Act II, sc. ii. — For a comment on the character and speech of Launcelot Gobbo, see note on the stage direction, Enter Launcelot.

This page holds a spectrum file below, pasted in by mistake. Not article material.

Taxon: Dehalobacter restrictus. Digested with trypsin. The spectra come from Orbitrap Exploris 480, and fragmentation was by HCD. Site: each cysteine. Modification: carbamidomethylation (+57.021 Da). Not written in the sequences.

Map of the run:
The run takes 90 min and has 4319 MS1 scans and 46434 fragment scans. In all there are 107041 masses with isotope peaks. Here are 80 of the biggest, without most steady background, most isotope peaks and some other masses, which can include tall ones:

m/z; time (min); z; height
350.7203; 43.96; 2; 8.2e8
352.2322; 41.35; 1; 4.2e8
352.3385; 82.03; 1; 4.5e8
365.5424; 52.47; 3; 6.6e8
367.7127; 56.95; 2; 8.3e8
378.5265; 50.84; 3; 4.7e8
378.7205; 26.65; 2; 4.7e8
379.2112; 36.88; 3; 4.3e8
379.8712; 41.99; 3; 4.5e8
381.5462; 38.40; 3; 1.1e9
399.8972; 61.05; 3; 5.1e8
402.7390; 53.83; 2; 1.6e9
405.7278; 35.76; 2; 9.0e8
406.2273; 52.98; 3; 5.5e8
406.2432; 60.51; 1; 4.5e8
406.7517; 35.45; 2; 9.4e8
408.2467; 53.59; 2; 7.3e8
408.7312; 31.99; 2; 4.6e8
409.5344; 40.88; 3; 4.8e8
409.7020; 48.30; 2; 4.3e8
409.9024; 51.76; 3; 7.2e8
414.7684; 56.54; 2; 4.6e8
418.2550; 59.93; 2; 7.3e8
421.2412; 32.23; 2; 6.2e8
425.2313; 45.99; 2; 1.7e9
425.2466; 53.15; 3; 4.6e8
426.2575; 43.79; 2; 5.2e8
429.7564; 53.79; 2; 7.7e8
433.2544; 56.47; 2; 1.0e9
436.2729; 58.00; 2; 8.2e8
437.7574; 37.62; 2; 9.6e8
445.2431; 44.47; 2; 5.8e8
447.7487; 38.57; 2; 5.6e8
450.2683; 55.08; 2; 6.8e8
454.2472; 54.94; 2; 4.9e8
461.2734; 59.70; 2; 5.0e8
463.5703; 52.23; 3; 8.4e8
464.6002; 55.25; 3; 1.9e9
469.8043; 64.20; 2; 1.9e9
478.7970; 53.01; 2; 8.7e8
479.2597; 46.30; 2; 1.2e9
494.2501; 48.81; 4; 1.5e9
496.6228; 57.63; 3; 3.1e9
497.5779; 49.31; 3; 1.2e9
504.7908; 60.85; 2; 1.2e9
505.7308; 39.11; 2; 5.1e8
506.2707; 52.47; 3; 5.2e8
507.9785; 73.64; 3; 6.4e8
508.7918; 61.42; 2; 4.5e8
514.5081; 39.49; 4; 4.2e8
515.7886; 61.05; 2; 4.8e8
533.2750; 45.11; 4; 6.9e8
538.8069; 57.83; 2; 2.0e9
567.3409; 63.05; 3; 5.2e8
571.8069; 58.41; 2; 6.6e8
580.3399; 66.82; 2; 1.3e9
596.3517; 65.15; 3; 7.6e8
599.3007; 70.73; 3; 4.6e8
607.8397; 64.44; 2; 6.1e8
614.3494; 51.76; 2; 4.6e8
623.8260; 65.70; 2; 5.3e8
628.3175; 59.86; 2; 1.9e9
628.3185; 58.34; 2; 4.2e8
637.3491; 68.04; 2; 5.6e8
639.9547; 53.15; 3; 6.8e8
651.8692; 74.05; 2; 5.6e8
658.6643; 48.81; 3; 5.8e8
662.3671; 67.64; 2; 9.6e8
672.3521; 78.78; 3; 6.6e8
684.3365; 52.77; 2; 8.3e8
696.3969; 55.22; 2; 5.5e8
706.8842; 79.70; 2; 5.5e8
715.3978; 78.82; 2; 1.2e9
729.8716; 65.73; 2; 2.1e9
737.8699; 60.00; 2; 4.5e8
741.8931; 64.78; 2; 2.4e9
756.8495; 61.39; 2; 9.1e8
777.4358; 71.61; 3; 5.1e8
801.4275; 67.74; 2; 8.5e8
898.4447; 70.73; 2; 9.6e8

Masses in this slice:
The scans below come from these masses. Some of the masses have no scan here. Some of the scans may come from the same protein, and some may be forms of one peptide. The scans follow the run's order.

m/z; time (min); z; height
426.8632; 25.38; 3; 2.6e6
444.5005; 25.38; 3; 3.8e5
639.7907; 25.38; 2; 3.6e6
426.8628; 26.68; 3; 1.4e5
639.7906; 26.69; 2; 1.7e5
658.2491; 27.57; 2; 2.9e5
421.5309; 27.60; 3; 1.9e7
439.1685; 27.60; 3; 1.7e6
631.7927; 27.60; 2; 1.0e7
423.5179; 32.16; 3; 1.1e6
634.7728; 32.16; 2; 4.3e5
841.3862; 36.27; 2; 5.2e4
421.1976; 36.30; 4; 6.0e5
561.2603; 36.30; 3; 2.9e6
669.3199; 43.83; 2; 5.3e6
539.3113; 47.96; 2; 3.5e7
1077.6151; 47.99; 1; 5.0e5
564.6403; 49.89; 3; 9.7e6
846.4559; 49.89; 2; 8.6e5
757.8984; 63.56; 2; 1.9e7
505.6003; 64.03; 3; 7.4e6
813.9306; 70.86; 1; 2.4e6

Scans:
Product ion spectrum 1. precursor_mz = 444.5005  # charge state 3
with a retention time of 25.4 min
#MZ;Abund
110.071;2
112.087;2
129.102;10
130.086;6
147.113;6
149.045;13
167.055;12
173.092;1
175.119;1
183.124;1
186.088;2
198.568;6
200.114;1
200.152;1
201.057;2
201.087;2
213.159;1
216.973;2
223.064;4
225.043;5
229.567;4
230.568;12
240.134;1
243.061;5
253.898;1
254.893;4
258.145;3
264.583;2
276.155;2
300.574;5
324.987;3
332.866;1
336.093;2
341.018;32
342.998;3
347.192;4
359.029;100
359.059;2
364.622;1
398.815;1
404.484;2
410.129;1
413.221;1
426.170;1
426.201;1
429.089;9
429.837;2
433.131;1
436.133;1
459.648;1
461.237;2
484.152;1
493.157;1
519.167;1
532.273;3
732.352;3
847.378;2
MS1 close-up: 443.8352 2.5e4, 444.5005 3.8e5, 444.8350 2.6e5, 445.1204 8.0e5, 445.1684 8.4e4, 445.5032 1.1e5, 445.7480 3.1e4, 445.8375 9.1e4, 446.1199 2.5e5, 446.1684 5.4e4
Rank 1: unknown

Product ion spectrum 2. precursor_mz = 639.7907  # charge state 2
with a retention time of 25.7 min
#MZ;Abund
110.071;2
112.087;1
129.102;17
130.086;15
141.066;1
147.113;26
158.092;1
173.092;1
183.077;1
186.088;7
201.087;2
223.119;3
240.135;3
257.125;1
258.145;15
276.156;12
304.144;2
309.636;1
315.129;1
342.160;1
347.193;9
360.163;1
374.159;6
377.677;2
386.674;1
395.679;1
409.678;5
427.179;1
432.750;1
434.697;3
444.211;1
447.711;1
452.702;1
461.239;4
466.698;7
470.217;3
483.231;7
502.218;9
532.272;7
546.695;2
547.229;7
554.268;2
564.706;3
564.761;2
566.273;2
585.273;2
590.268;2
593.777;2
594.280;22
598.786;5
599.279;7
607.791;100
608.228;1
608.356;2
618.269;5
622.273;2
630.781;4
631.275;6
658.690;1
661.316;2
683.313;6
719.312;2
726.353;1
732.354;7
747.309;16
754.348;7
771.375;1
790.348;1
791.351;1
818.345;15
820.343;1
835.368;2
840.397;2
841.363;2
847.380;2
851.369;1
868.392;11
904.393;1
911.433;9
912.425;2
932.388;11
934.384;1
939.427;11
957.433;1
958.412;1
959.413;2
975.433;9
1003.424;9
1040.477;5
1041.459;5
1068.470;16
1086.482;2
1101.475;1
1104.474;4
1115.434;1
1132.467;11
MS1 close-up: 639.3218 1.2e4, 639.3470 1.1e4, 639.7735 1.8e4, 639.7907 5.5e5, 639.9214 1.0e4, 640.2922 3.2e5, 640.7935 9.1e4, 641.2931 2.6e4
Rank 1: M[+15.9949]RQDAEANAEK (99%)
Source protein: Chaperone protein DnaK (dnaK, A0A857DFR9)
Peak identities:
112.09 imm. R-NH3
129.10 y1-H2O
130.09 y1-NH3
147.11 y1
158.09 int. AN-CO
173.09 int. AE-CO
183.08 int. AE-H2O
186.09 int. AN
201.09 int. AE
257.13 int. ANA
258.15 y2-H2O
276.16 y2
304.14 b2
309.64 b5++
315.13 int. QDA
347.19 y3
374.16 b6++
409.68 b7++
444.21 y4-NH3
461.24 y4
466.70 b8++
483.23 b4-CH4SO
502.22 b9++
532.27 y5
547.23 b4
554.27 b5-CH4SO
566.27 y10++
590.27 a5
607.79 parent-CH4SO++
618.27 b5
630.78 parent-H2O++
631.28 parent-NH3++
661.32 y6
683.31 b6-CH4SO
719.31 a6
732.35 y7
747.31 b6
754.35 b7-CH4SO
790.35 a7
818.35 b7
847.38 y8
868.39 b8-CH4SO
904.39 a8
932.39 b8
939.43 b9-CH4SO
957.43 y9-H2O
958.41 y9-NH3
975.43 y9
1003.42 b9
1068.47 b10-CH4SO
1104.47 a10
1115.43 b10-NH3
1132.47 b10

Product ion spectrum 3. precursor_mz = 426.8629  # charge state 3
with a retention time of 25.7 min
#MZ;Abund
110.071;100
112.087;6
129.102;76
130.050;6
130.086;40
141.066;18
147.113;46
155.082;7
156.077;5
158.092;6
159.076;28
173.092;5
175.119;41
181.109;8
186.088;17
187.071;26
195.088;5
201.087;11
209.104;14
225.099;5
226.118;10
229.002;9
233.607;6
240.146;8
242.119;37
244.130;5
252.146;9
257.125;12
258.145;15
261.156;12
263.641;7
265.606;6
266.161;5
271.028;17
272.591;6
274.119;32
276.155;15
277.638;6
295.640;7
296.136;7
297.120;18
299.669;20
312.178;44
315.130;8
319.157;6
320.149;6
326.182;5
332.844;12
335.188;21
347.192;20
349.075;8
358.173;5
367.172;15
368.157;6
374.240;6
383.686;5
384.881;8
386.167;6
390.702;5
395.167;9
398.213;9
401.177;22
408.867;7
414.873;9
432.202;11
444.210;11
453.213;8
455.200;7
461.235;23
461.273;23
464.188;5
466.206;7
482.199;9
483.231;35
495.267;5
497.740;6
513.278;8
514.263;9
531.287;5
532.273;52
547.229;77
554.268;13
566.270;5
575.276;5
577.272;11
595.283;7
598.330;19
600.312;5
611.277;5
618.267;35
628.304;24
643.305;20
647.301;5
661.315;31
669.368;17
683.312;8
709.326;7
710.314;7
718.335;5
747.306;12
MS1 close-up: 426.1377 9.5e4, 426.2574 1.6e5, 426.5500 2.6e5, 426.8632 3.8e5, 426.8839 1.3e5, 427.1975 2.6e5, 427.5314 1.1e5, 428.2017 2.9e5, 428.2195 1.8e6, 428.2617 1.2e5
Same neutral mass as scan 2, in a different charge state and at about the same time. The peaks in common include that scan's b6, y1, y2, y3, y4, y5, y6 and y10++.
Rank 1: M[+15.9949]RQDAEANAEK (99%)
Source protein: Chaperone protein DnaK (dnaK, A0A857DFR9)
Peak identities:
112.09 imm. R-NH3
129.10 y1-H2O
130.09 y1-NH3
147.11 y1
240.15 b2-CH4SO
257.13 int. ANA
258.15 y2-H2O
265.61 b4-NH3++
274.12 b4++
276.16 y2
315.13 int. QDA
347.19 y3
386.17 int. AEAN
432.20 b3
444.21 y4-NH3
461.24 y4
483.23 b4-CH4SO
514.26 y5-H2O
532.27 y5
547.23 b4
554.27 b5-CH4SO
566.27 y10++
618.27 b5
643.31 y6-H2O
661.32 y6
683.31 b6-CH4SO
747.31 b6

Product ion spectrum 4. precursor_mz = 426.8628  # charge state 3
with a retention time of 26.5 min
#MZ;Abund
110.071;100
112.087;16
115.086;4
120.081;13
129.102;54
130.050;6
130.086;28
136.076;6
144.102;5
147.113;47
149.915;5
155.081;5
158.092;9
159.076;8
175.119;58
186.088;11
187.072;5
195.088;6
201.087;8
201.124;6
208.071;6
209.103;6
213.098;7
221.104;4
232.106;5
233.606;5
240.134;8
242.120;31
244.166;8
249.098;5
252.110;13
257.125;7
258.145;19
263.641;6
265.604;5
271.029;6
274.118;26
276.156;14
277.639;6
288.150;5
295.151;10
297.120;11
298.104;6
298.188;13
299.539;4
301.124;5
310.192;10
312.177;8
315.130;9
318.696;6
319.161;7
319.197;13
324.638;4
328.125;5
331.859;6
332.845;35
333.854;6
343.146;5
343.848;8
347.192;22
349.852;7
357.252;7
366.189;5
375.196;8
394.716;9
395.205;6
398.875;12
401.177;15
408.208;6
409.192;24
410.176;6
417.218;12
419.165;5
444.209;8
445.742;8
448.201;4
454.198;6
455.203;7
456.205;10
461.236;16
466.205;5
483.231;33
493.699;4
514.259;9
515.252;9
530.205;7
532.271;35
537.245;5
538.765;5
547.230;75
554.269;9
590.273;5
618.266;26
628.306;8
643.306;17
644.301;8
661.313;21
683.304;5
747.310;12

Act II, sc. iii. — It is convenient to consider this scene in connection with sc. v. In the earlier of these scenes, what side-light does Jessica throw upon Shylock's home life? What one word, used by her, indicates the reason of her feeling? What single touch of conscience does she show? Why does she change her faith? What kind of nature does this indicate? Does it appear, in sc. v, that Shylock was unkind to her? How would you characterize his behavior toward her?—What is Shylock's reason for recommending Gobbo to Bassanio? Notice, in this tiny detail, the demoralization of the man's nature by a cherished hatred. There may be something impressive in hatred exhibited on a large scale (compare the " immortal hate " of Milton's Satan); it is when we see its ultimate results in petty instances that we realize its essential baseness.